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Previous and current manufacturers located in the Philippines. There has been a thriving production of airguns in the Philippines since the 1970s. The reason for this and why the spring piston airgun revolution largely bypassed the Philippines basically was due to one man: President/Dictator Ferdinand Edralin Marcos. In 1972 [1], Marcos declared martial law and all gun importations were stopped, including importation of airguns. All firearms were confiscated except for those belonging to people who were able to get a special license only for pistols under 9mm, .22 rimfire rifles, and shotguns. Even those guns became hard to get because of the ban on importation. Local supplies of American airguns, like the popular Crosman 114 and 160, and precision European airguns, quickly dried up. The Squires Bingham Company tried to resurrect the Crosman 160, but this failed and, in any case, that gun was not up to the hunting standards of Philippine shooters. Airgun clubs dedicated to the precision shooting sports closed because of the halt in the importation of precision airguns; there were no precision airguns produced locally. Philippine shooters suddenly needed airguns, but mainly they wanted power for hunting. Spring piston airguns and guns using soda pop cartridges were not up to their needs, and PCP guns were not a viable choice due to the difficult filling requirements. Bulk fill CO2 was the answer for this new hunter-driven market. Bulk fill CO2 guns were light and easy to fill from a 10 oz. cylinder on the shooter's belt and the cylinders could be filled easily and cheaply at many places. So the Philippines became a hunter’s airgun market, not a precision airgun market!
The most interesting things about Philippine airguns are their power, freewheeling designs, and their variety. Separate sections of this guide now give an introduction to some of the main Philippine brands found in the USA: Some of the best known makers are LD, Farco, MC Topgun, Valesquez, Valiente, Rogunz, Koffmanz, JBC, Harlie, Isaac, Garco, Centerpoint, Trident, Dreibund, Armscor (SB), and Spitfire. Some especially interesting guns are the beautifully made side lever Pampanga-type CO2 guns.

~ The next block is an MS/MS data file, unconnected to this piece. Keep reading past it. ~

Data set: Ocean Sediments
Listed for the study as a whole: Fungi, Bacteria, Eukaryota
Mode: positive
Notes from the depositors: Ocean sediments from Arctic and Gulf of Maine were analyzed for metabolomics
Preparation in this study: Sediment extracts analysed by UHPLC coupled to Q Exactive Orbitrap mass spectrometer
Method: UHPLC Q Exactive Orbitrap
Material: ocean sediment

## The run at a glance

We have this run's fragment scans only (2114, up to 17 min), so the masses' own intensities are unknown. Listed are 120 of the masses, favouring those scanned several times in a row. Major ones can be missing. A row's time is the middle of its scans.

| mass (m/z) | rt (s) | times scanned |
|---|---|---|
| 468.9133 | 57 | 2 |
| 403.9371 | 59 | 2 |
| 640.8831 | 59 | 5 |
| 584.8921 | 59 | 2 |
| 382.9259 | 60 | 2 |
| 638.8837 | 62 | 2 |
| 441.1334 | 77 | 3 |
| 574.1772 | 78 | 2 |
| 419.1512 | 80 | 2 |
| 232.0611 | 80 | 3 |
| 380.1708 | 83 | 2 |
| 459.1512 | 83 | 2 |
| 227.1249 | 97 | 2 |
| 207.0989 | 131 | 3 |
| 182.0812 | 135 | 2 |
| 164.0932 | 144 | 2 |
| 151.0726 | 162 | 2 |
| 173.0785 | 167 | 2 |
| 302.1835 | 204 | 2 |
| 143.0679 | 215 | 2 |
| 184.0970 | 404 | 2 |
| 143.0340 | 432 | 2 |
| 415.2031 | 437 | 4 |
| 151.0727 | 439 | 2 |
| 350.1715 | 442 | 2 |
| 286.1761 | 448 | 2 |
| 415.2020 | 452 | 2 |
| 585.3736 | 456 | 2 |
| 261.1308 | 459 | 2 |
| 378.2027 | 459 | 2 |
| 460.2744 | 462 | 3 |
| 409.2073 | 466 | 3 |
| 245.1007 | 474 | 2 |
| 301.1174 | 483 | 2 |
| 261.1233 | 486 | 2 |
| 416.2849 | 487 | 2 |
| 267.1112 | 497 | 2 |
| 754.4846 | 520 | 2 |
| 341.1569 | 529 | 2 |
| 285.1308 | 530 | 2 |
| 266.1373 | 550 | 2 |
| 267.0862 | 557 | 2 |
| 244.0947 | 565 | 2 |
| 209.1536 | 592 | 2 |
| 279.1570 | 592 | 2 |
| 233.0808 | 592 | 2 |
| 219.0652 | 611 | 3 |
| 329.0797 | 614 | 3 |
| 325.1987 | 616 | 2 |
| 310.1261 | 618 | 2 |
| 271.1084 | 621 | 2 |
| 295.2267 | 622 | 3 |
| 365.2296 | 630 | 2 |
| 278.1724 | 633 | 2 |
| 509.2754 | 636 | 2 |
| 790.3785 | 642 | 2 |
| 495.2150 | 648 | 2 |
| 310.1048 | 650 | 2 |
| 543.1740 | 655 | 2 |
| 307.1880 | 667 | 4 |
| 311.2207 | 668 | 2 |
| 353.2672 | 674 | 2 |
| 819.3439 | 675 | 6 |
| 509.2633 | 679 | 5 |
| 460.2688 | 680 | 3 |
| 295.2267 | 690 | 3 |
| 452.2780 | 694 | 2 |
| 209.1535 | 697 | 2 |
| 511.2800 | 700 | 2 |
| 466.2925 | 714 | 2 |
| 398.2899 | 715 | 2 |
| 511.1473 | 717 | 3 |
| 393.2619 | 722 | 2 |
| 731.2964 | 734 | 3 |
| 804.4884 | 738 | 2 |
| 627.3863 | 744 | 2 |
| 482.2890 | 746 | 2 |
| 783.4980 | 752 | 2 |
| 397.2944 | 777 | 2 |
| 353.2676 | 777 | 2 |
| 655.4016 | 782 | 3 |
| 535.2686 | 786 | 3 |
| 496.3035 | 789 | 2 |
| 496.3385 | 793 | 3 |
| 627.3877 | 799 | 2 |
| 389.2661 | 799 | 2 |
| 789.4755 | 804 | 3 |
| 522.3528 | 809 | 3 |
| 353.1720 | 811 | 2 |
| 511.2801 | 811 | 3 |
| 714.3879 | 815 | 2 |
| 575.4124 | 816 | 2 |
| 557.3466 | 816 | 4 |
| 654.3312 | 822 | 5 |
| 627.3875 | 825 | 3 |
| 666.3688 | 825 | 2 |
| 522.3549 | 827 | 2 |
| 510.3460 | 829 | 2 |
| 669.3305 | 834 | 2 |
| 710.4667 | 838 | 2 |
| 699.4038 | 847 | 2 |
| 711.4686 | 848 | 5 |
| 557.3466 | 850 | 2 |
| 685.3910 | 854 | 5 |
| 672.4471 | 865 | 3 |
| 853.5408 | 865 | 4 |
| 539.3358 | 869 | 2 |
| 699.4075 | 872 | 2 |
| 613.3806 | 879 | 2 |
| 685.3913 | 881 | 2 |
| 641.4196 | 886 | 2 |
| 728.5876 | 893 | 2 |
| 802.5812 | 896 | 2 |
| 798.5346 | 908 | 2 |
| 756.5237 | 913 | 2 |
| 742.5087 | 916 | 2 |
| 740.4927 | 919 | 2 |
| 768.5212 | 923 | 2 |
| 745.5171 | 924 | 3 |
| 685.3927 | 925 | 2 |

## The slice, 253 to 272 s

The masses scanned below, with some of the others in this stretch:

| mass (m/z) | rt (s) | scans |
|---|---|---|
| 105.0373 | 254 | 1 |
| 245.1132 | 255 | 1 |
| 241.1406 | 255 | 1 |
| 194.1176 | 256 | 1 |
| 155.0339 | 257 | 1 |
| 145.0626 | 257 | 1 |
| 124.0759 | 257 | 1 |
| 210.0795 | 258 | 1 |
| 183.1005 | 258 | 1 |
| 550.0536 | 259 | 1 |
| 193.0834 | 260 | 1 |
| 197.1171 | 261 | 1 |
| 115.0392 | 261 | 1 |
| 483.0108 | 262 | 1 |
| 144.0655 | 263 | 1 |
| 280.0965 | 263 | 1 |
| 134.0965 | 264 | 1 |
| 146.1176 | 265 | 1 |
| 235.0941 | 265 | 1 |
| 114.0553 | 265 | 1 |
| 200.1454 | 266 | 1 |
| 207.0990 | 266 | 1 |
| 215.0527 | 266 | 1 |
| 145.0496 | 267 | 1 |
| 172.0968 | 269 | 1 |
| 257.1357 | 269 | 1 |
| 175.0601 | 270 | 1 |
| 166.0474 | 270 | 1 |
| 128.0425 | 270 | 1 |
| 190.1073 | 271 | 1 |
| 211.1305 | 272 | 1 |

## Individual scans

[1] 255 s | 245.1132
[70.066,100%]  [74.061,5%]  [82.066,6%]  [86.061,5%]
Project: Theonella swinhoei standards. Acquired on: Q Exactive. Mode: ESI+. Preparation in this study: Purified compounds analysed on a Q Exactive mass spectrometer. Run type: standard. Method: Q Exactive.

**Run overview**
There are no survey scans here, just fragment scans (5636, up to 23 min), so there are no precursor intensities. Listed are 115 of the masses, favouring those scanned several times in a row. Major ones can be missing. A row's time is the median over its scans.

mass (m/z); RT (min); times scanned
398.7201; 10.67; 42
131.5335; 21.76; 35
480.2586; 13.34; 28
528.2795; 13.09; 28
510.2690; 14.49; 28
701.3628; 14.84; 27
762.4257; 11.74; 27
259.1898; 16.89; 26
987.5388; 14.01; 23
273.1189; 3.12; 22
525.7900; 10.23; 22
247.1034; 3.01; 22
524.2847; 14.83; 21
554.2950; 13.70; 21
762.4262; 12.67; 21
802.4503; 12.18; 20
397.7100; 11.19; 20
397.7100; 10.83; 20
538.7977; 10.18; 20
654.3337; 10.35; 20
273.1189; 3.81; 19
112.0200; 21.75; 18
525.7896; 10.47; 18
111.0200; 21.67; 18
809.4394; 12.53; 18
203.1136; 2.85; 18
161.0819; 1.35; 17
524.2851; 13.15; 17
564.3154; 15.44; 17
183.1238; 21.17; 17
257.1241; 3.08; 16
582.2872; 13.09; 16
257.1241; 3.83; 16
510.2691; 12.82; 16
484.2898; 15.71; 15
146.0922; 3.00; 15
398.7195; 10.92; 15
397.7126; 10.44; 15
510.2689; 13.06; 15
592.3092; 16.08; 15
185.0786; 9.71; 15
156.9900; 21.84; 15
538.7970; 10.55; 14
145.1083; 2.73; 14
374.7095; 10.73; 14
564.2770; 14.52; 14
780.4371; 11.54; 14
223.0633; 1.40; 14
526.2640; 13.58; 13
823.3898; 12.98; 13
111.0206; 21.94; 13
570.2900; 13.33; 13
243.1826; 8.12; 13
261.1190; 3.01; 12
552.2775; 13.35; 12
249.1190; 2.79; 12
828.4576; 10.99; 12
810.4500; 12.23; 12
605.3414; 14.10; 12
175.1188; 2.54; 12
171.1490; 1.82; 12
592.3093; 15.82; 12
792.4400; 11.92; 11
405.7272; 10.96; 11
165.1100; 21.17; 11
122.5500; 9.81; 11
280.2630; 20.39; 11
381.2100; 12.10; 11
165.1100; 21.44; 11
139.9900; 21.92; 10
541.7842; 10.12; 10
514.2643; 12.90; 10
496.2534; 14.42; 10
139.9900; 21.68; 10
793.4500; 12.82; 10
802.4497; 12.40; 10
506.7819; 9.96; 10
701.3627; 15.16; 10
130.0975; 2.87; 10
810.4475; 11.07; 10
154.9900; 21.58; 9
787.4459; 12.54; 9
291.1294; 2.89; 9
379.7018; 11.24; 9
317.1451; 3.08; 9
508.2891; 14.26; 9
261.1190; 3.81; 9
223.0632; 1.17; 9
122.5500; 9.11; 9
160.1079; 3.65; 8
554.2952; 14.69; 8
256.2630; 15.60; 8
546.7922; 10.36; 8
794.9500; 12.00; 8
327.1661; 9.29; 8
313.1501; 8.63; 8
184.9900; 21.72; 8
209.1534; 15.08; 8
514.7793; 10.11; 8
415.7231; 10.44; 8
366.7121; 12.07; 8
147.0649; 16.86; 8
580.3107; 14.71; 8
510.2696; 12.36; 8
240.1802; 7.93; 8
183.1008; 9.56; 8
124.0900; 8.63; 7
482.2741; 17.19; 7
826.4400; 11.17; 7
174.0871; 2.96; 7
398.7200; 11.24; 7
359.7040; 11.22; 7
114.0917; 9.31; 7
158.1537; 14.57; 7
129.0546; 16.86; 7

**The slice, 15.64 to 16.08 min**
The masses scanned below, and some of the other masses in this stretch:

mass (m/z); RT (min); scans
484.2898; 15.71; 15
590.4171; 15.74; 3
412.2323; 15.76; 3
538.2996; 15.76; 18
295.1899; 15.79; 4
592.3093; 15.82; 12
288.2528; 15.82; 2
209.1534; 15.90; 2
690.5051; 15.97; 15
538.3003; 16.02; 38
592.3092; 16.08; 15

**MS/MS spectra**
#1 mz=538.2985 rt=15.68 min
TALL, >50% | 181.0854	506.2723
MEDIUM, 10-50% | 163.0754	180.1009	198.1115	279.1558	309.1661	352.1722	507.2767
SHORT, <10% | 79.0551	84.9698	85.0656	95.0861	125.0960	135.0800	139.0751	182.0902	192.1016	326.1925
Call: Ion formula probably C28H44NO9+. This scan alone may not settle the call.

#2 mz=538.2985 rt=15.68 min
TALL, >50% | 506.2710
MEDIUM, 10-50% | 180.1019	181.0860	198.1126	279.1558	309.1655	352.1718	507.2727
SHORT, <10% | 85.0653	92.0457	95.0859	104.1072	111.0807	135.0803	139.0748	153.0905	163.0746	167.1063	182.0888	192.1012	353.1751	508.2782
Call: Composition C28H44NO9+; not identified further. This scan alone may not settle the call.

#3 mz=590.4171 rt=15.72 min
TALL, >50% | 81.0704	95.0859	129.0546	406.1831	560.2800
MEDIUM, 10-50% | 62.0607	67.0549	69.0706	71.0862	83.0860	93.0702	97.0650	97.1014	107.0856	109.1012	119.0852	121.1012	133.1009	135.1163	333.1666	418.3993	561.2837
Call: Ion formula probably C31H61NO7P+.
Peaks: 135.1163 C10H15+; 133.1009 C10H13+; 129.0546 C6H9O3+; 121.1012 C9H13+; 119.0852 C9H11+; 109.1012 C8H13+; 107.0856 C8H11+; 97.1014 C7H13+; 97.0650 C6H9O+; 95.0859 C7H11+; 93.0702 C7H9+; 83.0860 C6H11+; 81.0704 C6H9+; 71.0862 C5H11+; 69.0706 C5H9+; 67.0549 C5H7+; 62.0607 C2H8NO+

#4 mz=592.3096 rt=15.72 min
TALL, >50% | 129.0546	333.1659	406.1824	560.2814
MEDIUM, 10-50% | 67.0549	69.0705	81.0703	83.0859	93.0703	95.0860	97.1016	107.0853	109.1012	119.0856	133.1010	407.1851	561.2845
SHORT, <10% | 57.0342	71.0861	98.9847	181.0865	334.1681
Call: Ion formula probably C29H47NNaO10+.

It is reported that the majority of the Philippine airguns that have come into the USA were brought via service men who purchased them in the Philippines. This was especially true of the LD airguns; apparently about 20% to 25% of their production came in via that route. Several models of Philippine airguns also have been imported into the USA by Air Rifle Specialties in New York and Bryan and Associates in South Carolina. (Dave Schwesinger, owner of Air Rifle Specialties in New York, used to live in the Philippines and spent a lot of time in the LD airgun shop.)
All Philippine hunting airguns are relatively scarce. Production ran from an average of less than one hundred guns per month for LD, evidently the largest maker, down to a few guns a month from a custom maker such as JBC. Perhaps 70% to 99% of most production runs stayed in the Philippines. Most American and European airgun factories, and large importers, figure on several thousand or tens of thousands of guns per month. Thus Philippine hunting airguns are very desirable from an airgun hunter's or collector's standpoint.
[1] By interesting coincidence, this was just about the time that the adult airgun market in the USA got its first significant commercial start, based primarily on spring-piston airguns. (See
A sampling of Philippine airguns is given below. See the "L" section for LD airguns and the "F" section for Farco airguns.

From Blue Book Publications:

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